I had fun this week interviewing myself about the new book by Jessie Inchauspé, Glucose Revolution, to offer my thoughts about its value to HSPs.
Q: I understand you recently read the 2022 book by Jessie Inchauspé (I’ll call her J.I.), Glucose Revolution: The Life-Changing Power of Balancing Your Blood Sugar. Do you think it’s of value for highly sensitive people?
A: Yes. Two close friends recommended the book. I ended up reading it twice. I do think the information in the book could be really valuable to other HSPs. I may be bringing coals to Newcastle, as my grandmother would have said, because so many of the HSPs I know are very knowledgeable about food and their bodies. But I learned enough from the book to want to let others know about it.
Q: You read it twice?
A: Yes. I tore through it the first time because I was so curious about J.I.’s ten “hacks.” Then I went back and read more slowly so I could really take it all in. The book is deceptively easy to read. J.I. is exceptionally skilled at using metaphors, drawings, and real-life examples to clarify complex concepts. But underneath the light tone, there’s a lot of science. She’s a biochemist. She pulled together a number of studies in writing the book.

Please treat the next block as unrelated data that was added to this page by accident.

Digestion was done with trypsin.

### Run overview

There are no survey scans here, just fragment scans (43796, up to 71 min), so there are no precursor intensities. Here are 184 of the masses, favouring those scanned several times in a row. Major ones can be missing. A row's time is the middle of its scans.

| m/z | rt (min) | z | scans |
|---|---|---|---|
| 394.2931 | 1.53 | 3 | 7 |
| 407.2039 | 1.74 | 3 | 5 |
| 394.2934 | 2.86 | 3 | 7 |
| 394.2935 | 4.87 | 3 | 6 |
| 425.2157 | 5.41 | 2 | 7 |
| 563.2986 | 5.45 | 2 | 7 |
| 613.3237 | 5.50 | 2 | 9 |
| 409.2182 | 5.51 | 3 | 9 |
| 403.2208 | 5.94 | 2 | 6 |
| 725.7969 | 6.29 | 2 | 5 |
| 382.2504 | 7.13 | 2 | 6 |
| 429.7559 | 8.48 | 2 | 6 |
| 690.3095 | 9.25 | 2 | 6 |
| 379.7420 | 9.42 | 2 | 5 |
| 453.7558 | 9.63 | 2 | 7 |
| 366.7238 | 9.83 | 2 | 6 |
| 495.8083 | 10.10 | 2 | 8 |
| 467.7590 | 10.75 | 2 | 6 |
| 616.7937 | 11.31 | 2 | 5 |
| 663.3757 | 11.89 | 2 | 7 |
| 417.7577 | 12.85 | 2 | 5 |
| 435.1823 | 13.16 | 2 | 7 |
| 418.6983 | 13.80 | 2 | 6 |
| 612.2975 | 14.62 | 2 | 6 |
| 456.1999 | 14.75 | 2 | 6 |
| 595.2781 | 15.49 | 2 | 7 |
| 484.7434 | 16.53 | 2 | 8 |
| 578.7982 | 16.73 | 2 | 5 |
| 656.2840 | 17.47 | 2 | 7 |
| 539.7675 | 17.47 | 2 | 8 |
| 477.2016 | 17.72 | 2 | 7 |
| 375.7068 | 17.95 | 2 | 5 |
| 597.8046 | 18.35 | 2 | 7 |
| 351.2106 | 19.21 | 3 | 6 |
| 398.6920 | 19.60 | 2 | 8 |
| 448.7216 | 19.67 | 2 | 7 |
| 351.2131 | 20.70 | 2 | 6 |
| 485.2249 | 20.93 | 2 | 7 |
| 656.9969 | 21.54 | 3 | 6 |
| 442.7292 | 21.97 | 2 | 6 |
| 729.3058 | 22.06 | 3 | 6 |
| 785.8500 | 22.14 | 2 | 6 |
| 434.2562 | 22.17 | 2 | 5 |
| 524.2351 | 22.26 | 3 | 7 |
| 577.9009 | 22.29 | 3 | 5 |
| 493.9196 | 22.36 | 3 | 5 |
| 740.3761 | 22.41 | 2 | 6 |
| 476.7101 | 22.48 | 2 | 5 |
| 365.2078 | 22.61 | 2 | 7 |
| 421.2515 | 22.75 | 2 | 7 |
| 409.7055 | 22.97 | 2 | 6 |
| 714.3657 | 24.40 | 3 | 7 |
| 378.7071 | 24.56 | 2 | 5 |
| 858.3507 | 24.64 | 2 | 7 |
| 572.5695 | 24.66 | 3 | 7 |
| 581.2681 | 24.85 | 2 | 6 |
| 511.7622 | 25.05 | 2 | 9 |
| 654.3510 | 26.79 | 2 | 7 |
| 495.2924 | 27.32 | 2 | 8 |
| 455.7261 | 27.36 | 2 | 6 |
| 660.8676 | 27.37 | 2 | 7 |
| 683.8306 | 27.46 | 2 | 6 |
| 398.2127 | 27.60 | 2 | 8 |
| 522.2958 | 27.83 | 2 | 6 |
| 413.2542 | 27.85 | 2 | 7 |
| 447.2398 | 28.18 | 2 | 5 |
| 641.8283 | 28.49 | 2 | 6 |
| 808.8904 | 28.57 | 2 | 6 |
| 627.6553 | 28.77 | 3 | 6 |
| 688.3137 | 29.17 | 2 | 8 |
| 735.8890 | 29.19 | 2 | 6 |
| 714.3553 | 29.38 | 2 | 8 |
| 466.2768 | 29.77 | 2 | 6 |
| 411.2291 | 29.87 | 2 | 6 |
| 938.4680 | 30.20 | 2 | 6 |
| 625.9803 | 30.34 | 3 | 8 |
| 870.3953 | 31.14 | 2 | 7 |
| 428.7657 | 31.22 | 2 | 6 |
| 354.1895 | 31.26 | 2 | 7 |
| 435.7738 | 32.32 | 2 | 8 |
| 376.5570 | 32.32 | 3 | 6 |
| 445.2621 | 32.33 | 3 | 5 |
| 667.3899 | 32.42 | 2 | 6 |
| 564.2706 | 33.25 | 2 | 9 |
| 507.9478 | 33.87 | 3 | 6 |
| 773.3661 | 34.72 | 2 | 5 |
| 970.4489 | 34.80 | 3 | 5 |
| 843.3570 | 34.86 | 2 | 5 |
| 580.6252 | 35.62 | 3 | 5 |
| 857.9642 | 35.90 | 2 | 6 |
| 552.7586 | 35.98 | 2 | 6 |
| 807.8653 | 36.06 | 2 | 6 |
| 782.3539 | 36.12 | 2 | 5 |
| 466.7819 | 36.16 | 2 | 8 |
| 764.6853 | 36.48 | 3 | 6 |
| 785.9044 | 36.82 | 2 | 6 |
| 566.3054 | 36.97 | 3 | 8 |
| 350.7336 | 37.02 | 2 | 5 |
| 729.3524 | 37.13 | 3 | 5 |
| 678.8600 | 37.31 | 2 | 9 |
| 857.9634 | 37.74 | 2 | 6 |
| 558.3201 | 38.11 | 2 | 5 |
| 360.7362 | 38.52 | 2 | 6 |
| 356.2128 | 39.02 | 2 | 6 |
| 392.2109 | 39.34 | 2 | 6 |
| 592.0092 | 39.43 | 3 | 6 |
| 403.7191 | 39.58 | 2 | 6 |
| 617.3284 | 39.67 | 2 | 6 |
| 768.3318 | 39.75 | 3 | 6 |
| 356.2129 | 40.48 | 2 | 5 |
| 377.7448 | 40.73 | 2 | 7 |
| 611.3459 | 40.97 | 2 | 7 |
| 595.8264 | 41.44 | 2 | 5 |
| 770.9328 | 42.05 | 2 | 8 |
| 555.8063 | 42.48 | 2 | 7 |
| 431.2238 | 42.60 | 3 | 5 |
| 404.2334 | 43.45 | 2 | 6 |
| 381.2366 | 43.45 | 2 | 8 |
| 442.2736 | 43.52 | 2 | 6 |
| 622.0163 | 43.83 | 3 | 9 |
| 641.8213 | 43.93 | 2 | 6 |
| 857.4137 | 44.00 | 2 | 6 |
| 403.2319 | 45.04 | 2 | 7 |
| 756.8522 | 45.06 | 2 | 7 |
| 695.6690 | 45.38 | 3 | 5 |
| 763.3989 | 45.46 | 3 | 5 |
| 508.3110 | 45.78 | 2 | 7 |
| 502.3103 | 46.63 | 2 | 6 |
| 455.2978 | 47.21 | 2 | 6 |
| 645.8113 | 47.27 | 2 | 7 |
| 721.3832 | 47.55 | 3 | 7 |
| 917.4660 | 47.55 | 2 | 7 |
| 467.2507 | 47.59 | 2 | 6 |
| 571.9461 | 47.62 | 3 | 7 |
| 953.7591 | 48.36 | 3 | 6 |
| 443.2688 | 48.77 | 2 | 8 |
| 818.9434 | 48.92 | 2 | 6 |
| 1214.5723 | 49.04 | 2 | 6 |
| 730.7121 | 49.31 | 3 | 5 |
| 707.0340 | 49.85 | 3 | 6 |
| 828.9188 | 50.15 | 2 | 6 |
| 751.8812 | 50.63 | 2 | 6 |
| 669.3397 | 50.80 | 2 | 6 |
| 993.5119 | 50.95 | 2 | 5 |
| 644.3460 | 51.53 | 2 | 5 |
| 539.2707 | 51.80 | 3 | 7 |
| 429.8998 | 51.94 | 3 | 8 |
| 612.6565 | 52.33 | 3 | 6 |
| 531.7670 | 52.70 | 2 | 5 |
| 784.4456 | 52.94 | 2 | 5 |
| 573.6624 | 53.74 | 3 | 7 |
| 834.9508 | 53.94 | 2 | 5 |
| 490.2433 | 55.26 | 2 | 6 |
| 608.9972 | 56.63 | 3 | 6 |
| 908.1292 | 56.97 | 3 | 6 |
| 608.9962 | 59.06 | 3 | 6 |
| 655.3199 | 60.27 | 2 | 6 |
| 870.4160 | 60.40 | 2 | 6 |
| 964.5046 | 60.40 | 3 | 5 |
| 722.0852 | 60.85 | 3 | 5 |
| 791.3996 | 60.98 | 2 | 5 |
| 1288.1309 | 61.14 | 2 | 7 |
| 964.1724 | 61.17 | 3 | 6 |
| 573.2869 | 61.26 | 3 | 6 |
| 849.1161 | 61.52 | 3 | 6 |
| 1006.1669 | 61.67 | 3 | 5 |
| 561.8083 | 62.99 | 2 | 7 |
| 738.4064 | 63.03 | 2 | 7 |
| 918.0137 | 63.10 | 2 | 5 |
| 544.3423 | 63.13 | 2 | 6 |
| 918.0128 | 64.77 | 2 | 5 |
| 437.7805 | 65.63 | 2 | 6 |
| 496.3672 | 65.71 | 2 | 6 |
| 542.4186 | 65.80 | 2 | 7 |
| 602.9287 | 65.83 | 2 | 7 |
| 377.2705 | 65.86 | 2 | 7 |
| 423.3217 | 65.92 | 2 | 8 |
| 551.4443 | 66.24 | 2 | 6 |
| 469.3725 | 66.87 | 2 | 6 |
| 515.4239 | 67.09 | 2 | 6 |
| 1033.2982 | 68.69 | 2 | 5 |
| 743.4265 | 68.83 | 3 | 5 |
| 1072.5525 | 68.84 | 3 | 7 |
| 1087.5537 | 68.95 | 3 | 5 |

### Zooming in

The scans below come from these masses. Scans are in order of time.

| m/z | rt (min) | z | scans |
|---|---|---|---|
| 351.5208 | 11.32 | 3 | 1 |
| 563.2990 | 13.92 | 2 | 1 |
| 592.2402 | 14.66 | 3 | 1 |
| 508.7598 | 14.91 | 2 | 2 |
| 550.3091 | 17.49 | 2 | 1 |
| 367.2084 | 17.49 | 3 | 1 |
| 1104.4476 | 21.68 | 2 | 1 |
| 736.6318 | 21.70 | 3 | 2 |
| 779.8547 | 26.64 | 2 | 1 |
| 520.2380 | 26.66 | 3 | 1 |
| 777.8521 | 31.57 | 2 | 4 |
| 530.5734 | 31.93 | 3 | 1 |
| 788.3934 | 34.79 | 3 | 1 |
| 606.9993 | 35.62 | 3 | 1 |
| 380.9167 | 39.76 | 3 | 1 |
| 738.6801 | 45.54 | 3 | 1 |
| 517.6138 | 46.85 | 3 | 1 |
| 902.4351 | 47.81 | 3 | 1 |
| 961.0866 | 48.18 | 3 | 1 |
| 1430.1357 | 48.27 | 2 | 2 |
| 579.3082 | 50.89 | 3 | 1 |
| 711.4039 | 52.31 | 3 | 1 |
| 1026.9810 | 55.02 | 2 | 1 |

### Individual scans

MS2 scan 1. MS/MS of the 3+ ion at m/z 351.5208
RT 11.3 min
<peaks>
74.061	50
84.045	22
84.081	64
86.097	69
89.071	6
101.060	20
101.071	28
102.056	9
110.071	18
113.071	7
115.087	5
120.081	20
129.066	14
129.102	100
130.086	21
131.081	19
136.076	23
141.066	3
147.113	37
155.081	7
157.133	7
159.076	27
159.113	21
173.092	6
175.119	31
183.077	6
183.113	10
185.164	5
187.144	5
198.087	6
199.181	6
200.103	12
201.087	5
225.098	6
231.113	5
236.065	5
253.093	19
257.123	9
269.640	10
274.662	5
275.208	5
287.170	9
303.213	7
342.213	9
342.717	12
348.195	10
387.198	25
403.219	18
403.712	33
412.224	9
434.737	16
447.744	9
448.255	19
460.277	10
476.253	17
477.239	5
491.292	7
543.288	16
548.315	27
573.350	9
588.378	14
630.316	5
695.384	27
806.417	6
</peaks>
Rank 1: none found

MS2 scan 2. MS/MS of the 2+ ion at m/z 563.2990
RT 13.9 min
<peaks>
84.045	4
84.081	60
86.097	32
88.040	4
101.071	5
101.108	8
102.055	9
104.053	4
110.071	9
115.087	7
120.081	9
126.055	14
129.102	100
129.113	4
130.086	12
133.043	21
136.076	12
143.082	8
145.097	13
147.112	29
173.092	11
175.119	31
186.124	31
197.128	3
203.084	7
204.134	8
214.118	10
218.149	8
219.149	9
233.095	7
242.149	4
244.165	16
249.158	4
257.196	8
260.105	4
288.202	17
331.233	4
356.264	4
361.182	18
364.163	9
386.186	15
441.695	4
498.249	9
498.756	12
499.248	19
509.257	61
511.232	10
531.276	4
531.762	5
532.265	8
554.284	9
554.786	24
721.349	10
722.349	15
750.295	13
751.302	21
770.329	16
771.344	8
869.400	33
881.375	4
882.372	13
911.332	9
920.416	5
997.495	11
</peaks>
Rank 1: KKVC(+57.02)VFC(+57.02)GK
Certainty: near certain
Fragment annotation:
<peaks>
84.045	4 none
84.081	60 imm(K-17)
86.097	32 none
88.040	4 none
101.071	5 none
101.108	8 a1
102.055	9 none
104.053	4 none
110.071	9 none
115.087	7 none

The basic premise of the book is that blood sugar spikes are hard on our bodies and minds in multiple ways. Minimizing these spikes, which J.I. calls “flattening your glucose curves”—makes you healthier and happier. She provides 10 “hacks” to help accomplish this (you can read about them here.) But for me, the hacks were only part of the value.
Q: So it’s not a diet?
A: No. It’s about what your blood sugar does after you eat. I wouldn’t have written about the book here if it were a diet, because eating is so individual. What works for me won’t necessarily work for you. But J.I’.s information is “diet agnostic.” You can be vegan, or paleo, or anything in between.
Q: How did a biochemist get into writing a book about eating?